How did the idea to form a conservation commission come about?
I served on a Conservation Commission in Brookfield, IL for 10 years and loved it. I was disappointed Roxbury did not have one after moving here. But I ended up as head of the Planning Board and didn’t think about it again until Tom Duston [NHACC Board Member & Chesterfield Conservation Commission] approached me to see if we were interested. We are starting to collect wildlife information as Roxbury is under reported at the state level so we were already engaged in that activity.

Dam and old mill site. Photo by Amy BodwellWhat do you think you might do first?
We have not met officially but the group of us talked about building a working relationship with the Keene Conservation Commission. Keene owns about 2700 acres of land in the middle of Roxbury for their watershed. We also talked about marking the town boundaries. We would like to do a natural resource inventory and that also means a good relationship with Keene. We hope to get better acquainted with easements as all the land in Roxbury is privately held other than the Keene land and we want to encourage people to consider those or be available if someone needs information. The town does not own any land except around town hall.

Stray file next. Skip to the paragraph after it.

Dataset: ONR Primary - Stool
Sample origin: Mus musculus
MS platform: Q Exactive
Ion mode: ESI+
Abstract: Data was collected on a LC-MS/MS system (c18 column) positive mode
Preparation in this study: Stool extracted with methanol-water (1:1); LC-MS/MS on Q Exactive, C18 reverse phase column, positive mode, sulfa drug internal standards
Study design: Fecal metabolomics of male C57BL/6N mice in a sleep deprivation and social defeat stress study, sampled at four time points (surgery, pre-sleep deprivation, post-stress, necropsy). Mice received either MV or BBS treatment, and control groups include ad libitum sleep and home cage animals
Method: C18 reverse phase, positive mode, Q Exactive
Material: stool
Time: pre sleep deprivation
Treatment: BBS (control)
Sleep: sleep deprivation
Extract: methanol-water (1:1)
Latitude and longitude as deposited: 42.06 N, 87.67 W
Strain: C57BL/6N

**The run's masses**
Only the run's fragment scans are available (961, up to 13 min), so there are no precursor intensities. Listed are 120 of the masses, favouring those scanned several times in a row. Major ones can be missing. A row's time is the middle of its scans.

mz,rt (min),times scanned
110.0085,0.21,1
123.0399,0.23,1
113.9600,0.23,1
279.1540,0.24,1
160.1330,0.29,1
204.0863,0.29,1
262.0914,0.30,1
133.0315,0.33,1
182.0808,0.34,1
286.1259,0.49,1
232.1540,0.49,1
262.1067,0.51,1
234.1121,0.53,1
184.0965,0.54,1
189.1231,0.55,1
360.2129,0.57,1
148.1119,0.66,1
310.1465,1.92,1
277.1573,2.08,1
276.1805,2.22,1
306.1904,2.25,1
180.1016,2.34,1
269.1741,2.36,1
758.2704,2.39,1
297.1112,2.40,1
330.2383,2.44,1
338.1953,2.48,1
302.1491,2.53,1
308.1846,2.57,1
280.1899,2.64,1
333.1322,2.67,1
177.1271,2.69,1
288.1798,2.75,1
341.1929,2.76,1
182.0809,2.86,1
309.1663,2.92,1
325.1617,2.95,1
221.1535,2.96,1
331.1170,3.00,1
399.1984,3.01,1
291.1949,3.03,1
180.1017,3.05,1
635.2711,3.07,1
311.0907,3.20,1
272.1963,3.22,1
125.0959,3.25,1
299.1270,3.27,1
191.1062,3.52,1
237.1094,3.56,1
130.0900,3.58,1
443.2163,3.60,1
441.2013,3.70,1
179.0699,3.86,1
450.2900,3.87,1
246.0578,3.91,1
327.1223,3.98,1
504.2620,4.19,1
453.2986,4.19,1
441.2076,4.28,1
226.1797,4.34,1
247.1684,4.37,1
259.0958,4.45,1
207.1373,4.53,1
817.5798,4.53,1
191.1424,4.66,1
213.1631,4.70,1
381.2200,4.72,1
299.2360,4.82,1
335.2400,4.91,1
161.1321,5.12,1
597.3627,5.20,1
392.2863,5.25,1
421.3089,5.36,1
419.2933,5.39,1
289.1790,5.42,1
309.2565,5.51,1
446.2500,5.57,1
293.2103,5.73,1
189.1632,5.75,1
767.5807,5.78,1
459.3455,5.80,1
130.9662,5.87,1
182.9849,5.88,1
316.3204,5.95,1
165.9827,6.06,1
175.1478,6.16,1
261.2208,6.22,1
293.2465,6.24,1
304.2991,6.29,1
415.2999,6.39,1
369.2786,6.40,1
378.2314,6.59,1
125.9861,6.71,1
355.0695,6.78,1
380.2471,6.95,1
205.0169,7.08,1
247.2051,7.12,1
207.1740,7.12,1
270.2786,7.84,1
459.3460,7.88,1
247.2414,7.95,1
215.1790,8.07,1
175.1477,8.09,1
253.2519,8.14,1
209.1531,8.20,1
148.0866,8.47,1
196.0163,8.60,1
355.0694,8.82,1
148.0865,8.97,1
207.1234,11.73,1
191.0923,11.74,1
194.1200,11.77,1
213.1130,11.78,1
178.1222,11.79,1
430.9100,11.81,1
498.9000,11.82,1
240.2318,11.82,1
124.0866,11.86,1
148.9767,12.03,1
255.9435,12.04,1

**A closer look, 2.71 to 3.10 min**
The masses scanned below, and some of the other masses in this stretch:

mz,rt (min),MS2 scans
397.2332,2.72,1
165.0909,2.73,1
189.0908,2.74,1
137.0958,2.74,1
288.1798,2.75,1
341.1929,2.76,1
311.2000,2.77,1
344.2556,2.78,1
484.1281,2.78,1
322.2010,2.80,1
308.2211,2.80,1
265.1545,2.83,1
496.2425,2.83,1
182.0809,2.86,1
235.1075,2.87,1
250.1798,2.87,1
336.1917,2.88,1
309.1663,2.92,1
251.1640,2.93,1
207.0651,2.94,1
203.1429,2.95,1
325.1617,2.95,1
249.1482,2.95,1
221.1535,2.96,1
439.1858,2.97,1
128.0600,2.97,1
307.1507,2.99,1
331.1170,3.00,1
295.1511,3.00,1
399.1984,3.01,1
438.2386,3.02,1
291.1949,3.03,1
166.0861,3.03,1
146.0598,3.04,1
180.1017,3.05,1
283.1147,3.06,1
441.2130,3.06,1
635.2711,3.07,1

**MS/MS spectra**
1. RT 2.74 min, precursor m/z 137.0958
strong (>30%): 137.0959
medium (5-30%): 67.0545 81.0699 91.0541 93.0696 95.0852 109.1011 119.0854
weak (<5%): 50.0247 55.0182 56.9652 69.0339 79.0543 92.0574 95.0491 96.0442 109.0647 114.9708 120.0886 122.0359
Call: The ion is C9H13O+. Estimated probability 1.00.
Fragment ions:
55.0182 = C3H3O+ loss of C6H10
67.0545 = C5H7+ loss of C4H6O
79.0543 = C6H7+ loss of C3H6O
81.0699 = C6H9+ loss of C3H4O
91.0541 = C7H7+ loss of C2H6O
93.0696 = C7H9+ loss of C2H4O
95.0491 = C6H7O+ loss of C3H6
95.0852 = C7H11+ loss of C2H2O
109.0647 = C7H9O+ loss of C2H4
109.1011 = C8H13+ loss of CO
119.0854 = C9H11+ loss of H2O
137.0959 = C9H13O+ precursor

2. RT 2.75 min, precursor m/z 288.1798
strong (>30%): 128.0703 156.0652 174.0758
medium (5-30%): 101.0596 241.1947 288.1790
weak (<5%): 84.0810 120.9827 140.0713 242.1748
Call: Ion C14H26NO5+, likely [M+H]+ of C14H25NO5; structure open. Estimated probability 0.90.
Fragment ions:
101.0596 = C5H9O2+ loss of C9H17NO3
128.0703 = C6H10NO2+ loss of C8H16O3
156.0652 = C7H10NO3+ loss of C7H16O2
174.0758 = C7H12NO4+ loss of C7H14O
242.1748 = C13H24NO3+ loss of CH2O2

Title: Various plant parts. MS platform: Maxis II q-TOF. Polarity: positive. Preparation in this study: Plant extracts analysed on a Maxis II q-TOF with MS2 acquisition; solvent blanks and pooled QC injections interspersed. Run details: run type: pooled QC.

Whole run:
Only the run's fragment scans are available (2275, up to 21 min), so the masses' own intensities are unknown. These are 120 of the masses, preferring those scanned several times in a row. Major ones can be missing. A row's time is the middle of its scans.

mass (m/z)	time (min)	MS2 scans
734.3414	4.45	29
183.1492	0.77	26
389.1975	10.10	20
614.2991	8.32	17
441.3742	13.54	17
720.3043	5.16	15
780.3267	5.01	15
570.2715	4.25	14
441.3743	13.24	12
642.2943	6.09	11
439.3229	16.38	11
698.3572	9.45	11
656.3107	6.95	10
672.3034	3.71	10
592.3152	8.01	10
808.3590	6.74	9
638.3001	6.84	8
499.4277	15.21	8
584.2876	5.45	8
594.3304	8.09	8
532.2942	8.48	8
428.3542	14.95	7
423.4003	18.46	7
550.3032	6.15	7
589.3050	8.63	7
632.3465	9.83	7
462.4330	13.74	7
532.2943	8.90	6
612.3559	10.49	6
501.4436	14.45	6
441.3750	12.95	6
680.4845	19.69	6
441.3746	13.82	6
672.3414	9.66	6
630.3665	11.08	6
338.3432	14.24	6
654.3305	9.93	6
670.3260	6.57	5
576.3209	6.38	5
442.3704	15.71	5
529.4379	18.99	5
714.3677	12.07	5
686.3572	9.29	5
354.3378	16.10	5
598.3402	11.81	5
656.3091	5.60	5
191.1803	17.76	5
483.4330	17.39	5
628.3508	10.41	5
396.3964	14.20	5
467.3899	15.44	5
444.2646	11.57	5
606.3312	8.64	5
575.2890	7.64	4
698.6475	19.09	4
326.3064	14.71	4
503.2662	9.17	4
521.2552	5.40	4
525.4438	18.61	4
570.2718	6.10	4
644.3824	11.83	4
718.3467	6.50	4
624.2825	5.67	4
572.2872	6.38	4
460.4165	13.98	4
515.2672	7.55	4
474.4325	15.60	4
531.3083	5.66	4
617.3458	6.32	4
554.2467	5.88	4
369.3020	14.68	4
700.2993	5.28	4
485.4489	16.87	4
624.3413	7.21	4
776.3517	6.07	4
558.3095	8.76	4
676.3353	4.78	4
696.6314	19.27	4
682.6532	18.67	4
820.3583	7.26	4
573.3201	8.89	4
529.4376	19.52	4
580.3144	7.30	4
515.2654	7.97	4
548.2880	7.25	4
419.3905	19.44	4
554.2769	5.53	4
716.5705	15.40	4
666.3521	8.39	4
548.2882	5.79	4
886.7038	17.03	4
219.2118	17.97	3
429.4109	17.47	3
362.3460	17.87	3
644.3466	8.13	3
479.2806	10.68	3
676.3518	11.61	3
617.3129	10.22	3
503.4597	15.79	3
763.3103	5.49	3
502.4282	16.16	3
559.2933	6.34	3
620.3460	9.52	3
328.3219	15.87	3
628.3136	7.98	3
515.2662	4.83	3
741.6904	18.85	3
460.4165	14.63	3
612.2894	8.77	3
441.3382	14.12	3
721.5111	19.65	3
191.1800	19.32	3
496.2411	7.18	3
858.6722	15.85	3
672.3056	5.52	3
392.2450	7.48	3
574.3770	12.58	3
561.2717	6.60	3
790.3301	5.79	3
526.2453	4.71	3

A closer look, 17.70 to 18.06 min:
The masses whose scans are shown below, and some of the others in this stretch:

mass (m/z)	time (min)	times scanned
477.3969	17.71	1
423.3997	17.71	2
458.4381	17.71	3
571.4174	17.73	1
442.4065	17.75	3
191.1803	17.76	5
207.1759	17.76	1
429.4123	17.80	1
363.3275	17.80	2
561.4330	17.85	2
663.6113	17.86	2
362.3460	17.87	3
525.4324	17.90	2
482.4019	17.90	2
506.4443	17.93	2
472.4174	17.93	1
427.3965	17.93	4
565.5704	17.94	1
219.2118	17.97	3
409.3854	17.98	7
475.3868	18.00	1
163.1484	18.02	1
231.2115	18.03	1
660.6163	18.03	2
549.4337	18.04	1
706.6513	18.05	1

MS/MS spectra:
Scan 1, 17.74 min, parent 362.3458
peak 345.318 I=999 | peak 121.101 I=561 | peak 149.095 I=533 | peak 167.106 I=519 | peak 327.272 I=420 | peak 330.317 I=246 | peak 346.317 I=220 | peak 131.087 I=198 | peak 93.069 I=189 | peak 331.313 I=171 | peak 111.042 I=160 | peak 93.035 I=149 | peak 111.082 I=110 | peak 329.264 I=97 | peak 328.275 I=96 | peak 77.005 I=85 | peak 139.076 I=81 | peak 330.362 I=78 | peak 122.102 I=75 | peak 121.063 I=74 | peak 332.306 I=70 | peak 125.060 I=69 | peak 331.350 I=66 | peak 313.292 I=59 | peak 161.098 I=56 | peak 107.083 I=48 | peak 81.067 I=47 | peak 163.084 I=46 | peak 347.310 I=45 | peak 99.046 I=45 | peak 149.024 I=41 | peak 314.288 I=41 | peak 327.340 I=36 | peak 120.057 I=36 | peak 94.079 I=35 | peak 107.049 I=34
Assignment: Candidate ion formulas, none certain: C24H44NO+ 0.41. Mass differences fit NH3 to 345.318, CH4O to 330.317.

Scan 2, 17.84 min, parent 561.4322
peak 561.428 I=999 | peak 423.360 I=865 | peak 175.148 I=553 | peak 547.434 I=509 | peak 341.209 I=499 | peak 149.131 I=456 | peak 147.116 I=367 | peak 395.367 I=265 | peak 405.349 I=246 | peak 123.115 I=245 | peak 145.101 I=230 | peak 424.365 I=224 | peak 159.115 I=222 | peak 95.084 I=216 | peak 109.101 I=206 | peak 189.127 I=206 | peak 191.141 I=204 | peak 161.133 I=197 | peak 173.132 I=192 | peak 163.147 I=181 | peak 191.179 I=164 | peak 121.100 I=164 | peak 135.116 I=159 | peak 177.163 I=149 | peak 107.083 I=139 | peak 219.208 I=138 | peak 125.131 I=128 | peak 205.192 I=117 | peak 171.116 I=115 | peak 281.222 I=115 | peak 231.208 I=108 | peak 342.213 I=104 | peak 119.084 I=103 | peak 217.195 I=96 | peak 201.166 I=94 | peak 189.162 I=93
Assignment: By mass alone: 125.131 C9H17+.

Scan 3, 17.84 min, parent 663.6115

Why is conservation important for Roxbury?
The town is tiny and everyone wants to keep the rural characteristic here. Many of the folks I know here are into conservation. Whether a conservation commission is critical like it is in many towns, I’m not sure, but it feels good to be starting one. 

Photo credit: Amy Bodwell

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LUCT and it’s benefit to the Merrimack Community